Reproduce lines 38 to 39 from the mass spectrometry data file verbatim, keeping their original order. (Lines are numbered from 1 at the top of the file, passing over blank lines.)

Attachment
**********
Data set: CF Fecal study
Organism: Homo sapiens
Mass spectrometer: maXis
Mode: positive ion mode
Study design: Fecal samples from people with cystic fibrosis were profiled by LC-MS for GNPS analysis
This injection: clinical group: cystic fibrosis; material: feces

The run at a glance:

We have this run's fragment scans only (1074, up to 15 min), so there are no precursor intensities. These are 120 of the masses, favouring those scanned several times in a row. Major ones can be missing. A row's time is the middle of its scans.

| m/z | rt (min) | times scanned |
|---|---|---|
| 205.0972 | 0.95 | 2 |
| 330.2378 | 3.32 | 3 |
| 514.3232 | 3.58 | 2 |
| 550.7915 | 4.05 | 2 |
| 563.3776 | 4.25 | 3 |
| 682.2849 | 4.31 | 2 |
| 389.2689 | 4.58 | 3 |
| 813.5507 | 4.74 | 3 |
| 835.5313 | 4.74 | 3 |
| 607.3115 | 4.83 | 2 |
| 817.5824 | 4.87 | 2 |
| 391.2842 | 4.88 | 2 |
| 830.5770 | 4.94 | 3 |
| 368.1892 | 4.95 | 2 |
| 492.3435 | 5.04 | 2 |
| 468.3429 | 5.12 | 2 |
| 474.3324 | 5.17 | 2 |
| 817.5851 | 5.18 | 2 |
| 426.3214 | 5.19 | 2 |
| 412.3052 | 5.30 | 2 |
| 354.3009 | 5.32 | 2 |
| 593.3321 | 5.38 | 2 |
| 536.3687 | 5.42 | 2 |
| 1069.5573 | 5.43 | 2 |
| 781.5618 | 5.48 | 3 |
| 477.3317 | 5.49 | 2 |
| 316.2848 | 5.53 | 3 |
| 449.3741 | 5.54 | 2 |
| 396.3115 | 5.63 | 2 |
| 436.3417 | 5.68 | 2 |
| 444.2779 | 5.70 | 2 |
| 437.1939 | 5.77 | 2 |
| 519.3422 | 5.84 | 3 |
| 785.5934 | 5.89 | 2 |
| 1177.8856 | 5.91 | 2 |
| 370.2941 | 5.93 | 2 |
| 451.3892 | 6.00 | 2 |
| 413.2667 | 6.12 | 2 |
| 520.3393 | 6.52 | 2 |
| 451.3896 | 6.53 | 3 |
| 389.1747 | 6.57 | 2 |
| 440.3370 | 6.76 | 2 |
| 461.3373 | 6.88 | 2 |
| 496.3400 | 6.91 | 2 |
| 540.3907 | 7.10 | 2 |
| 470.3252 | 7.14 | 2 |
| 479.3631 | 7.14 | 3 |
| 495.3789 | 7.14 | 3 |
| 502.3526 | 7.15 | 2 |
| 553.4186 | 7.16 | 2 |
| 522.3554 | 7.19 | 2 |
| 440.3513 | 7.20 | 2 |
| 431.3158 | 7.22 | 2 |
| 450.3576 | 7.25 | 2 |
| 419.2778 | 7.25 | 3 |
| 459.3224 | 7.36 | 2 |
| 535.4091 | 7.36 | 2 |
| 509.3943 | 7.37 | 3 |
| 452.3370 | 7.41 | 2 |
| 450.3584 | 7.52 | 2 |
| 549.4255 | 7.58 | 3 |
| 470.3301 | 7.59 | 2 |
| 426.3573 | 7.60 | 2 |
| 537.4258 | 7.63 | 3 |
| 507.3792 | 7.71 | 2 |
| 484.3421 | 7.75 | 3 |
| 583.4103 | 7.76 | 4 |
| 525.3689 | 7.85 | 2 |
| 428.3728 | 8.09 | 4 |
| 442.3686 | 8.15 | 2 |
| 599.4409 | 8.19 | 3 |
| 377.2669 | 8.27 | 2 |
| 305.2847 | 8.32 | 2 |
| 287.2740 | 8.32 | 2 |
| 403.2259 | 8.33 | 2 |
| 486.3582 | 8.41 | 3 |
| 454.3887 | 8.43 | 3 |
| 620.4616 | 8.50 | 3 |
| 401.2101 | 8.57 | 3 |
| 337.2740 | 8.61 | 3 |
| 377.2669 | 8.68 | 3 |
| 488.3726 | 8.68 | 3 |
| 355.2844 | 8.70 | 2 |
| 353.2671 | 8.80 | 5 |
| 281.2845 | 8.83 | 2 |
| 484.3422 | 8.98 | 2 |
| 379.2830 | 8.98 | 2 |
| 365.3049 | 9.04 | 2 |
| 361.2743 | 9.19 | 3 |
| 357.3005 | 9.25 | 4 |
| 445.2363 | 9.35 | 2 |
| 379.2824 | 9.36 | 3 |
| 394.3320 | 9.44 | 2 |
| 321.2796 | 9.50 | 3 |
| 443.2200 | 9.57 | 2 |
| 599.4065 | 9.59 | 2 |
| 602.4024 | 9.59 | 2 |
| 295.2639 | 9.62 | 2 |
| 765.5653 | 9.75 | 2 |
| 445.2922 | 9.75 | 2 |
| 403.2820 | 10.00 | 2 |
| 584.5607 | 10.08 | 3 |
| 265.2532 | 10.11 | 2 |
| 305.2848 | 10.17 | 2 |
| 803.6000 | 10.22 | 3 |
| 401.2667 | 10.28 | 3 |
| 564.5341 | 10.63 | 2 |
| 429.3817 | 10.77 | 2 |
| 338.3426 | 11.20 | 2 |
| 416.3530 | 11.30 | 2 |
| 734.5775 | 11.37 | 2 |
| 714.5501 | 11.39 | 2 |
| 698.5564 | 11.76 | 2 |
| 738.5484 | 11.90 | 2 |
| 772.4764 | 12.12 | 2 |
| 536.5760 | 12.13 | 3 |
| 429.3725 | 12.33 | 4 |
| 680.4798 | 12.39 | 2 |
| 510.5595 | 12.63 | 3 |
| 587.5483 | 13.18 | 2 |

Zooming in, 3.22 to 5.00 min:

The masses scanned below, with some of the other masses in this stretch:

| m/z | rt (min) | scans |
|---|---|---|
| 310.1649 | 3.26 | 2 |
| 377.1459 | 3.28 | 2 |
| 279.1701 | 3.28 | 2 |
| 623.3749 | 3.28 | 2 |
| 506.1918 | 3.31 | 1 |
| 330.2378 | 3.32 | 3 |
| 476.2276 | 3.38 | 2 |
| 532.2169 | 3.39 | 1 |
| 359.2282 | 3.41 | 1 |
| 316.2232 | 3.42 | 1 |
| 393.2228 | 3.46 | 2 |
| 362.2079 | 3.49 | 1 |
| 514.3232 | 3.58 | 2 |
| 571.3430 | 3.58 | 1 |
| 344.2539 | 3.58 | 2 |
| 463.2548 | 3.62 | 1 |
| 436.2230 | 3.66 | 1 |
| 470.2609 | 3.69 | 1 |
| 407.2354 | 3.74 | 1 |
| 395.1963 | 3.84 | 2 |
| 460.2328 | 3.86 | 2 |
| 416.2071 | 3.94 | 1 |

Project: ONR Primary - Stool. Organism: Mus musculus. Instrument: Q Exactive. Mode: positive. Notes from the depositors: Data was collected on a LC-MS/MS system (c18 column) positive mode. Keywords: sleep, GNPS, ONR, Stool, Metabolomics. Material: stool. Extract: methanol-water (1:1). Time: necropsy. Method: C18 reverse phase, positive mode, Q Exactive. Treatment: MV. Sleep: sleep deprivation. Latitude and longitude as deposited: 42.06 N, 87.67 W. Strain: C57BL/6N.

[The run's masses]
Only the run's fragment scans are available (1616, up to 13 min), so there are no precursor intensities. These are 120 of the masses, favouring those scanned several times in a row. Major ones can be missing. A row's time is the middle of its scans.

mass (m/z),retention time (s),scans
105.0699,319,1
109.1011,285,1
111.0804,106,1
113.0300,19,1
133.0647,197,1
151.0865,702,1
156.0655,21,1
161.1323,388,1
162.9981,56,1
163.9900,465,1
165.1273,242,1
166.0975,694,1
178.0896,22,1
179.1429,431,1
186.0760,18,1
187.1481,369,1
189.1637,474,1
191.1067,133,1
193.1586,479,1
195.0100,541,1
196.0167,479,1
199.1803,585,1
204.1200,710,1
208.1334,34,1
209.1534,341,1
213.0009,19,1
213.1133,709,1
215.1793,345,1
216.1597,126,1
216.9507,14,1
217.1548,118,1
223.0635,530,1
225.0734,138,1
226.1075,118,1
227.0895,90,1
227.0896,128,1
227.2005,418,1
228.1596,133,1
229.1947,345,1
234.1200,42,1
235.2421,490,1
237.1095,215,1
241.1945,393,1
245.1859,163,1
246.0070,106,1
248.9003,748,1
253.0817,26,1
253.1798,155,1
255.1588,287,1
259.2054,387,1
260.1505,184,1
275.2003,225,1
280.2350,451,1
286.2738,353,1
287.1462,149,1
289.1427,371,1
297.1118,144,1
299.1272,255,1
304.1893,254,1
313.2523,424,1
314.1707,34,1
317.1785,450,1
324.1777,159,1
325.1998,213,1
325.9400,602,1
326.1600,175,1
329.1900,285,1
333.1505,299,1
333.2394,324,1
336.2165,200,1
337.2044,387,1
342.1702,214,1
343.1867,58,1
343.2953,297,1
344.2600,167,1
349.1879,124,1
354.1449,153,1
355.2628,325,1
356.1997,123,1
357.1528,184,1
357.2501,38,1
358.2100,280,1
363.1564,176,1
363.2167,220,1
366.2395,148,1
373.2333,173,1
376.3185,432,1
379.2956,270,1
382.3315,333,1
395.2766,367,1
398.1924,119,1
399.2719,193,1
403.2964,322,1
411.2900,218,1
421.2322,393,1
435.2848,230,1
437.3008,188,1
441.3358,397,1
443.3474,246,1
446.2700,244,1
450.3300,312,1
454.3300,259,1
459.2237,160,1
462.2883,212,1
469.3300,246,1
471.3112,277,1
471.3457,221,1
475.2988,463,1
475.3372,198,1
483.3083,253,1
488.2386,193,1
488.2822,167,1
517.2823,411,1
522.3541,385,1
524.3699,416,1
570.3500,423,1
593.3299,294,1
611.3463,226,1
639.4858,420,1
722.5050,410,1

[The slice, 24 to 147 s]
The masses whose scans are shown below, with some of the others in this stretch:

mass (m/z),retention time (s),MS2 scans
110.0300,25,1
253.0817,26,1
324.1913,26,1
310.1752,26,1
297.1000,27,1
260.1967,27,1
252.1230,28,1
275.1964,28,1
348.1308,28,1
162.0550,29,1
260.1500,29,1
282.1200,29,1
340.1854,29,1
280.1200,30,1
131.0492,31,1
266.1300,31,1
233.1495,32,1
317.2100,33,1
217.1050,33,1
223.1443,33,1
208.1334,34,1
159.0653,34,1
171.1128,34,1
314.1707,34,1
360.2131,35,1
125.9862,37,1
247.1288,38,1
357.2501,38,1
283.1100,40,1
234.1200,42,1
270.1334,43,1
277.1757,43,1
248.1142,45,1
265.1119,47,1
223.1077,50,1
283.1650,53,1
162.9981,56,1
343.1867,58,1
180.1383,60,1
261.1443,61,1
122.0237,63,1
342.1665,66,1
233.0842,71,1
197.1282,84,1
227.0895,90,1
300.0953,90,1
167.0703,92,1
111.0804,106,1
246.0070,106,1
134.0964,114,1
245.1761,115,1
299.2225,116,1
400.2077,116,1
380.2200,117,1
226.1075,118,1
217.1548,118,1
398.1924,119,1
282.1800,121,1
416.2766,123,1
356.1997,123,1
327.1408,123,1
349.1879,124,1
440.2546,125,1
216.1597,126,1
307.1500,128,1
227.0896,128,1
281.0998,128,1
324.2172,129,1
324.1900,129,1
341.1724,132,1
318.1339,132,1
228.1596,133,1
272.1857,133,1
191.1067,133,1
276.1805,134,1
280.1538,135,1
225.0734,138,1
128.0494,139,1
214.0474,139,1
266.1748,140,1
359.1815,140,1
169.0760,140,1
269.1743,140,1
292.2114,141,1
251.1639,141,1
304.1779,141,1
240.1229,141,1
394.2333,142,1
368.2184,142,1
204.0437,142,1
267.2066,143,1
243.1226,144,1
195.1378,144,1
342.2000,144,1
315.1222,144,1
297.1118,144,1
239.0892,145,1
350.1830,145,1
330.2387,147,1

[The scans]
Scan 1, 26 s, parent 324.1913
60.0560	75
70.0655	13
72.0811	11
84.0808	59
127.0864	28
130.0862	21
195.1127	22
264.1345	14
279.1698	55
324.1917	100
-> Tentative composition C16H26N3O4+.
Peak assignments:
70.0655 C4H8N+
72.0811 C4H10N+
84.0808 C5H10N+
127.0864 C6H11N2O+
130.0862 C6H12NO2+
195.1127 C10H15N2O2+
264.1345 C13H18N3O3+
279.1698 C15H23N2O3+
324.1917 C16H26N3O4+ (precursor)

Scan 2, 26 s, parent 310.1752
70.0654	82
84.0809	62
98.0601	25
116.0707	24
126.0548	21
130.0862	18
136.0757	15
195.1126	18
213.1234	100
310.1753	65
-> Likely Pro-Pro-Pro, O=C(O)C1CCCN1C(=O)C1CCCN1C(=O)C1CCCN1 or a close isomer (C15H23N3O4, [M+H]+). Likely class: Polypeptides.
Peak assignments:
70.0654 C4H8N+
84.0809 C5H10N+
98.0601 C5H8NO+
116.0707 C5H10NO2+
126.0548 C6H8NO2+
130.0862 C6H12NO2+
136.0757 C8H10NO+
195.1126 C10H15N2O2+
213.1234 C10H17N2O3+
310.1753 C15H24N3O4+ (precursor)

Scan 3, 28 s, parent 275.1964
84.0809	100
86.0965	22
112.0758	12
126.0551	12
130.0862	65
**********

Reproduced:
| 449.3741 | 5.54 | 2 |
| 396.3115 | 5.63 | 2 |